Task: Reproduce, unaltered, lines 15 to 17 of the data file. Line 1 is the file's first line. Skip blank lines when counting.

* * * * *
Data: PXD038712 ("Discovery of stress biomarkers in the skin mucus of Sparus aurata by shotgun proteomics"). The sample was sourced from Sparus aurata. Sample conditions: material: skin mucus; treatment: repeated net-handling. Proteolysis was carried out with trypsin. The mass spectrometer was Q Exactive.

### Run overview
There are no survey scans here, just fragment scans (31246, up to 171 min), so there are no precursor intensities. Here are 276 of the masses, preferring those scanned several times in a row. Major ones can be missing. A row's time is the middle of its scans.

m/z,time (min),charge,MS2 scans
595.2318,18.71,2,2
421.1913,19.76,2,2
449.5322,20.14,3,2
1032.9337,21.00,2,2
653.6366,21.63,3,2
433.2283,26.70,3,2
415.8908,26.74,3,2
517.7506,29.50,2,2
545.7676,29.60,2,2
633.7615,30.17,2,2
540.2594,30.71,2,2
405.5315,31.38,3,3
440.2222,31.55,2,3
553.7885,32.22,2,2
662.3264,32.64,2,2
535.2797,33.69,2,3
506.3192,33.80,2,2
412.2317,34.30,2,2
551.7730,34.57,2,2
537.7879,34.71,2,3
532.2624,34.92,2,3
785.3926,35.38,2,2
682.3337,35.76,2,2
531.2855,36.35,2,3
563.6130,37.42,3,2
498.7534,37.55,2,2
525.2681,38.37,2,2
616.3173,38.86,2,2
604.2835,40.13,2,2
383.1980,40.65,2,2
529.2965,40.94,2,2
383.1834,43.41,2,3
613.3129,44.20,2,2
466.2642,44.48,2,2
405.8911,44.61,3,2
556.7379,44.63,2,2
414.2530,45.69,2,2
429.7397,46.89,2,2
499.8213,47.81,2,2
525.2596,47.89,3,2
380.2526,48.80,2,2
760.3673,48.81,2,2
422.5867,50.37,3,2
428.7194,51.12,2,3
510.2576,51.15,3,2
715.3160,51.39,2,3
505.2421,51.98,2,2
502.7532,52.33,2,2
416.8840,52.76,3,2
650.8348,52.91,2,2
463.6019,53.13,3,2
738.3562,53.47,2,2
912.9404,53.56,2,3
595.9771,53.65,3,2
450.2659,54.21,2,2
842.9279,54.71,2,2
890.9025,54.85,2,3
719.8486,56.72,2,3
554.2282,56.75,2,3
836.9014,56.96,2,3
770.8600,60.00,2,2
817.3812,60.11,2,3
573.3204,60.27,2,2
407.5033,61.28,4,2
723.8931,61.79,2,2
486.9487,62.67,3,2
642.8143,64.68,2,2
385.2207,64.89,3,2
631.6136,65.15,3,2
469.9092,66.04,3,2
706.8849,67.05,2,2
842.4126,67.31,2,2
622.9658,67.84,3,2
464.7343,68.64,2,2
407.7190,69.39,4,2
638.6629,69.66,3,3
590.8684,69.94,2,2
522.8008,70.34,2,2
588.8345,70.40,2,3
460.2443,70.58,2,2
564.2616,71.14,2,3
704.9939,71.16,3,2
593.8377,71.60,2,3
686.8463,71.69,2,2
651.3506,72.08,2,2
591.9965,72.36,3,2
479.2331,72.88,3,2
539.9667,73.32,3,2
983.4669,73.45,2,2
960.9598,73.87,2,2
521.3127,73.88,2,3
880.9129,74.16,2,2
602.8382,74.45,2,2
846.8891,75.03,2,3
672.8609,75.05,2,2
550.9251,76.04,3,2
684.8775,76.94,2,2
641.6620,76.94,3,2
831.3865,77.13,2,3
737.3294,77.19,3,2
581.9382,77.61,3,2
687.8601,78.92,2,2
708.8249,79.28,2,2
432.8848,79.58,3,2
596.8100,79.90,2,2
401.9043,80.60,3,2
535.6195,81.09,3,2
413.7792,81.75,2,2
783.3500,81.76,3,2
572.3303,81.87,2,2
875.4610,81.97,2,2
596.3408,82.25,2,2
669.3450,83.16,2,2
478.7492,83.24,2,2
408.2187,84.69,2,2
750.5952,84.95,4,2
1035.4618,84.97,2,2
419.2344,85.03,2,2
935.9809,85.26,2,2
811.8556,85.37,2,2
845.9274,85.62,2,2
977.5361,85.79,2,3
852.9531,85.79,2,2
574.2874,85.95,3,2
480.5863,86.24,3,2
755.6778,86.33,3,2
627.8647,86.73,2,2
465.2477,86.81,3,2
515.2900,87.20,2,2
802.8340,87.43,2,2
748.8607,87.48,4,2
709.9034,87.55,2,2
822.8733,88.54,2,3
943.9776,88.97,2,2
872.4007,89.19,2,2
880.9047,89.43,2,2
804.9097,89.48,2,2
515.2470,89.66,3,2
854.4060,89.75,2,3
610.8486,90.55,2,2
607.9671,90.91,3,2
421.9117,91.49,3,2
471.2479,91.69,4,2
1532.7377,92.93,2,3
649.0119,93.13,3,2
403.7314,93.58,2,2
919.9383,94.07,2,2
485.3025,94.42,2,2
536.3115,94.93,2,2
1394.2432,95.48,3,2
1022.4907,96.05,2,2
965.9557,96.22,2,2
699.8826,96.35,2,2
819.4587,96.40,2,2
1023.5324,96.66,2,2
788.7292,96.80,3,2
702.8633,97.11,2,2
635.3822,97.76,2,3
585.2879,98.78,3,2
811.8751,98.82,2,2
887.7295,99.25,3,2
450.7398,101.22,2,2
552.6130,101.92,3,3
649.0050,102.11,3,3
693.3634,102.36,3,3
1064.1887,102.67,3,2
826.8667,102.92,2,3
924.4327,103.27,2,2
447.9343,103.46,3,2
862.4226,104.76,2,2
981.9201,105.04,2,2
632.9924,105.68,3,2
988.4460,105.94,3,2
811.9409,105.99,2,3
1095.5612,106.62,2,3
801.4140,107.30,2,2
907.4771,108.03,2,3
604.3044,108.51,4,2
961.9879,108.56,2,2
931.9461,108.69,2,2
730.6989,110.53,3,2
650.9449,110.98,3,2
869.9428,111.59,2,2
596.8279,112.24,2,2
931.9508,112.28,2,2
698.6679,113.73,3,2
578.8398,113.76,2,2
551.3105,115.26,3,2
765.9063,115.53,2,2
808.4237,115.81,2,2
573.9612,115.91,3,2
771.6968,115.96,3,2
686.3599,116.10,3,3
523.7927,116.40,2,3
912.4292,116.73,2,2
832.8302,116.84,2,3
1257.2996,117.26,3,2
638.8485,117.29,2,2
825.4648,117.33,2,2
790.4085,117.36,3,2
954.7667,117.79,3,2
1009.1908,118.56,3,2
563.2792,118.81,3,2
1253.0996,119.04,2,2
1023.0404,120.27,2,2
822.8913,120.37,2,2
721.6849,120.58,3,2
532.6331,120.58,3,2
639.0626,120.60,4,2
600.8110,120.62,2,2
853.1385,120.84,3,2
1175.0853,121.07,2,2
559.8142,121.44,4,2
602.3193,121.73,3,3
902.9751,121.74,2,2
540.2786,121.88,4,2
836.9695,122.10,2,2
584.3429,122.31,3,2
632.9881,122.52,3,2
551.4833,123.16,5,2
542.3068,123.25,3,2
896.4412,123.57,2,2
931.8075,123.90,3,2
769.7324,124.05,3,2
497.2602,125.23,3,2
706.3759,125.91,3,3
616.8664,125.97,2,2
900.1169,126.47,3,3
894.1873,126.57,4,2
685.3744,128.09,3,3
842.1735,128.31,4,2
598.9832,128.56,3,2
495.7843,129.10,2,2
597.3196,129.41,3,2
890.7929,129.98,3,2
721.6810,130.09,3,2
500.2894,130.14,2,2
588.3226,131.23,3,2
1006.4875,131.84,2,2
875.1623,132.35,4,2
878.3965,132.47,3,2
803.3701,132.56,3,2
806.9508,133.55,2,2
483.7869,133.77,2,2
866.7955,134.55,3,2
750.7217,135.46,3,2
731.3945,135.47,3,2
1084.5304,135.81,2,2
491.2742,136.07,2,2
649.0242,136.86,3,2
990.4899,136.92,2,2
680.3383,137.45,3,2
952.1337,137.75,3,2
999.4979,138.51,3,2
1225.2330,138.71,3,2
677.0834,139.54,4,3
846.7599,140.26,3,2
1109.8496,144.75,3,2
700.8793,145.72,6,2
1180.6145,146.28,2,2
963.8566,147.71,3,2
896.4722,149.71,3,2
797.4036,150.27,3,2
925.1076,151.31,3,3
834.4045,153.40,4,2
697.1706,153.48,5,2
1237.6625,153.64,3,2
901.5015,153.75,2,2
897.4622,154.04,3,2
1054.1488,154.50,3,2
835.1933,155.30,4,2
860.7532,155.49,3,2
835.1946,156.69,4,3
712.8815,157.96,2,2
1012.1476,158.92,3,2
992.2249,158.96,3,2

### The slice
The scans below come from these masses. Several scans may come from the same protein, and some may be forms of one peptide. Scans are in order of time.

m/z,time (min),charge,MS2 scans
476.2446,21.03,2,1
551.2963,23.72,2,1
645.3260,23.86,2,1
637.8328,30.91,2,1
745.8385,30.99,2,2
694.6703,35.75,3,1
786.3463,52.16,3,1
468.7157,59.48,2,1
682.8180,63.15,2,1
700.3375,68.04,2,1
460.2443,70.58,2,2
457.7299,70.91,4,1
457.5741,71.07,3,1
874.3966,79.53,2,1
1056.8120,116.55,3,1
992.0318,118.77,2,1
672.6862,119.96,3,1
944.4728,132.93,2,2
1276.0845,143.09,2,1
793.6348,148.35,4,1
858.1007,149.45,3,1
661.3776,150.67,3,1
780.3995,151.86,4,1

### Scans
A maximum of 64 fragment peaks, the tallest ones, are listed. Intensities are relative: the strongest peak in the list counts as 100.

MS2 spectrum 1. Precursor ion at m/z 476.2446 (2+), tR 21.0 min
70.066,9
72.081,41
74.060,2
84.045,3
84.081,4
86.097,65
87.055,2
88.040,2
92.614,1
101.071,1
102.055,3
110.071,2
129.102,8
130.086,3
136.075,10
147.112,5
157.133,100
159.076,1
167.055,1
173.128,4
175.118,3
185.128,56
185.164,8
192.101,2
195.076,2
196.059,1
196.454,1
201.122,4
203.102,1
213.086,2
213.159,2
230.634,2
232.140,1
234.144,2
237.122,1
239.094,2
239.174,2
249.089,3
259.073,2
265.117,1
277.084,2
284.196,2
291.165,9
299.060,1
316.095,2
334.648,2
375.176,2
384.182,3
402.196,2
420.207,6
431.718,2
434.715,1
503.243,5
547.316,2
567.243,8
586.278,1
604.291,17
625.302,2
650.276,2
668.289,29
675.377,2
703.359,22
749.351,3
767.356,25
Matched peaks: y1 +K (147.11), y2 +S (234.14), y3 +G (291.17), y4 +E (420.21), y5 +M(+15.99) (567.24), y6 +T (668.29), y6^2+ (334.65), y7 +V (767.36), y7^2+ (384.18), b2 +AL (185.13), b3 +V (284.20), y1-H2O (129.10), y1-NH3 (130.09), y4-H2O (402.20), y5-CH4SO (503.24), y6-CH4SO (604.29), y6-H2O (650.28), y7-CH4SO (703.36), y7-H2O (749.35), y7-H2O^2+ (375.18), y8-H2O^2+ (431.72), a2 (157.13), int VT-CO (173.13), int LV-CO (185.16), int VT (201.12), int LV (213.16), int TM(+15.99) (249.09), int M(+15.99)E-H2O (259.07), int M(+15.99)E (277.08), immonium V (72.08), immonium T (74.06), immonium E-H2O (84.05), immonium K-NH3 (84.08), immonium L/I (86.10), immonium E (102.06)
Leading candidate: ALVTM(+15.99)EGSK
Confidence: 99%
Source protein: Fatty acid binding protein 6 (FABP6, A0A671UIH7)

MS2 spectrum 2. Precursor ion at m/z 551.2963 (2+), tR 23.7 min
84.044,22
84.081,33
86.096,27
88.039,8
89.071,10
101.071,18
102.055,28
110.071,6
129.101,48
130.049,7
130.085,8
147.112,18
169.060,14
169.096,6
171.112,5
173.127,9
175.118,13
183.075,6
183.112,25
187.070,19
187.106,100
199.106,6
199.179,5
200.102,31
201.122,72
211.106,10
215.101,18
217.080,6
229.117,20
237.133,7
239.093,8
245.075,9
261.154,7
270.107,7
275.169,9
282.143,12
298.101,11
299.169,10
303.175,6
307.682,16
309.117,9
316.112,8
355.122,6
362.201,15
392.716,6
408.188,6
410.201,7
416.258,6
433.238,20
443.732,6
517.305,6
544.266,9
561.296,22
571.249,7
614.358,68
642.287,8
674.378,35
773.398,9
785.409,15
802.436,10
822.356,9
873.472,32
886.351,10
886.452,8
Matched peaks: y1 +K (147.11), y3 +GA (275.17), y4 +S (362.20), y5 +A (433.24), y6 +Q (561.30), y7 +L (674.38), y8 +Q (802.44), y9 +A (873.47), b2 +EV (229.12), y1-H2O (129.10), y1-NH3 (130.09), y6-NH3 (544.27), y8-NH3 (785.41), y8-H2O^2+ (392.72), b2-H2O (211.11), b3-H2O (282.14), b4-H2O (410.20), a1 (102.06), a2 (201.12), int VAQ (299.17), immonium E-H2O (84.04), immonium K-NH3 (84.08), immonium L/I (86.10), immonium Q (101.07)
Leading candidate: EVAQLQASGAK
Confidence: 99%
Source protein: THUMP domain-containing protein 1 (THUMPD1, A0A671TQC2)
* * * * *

540.2594,30.71,2,2
405.5315,31.38,3,3
440.2222,31.55,2,3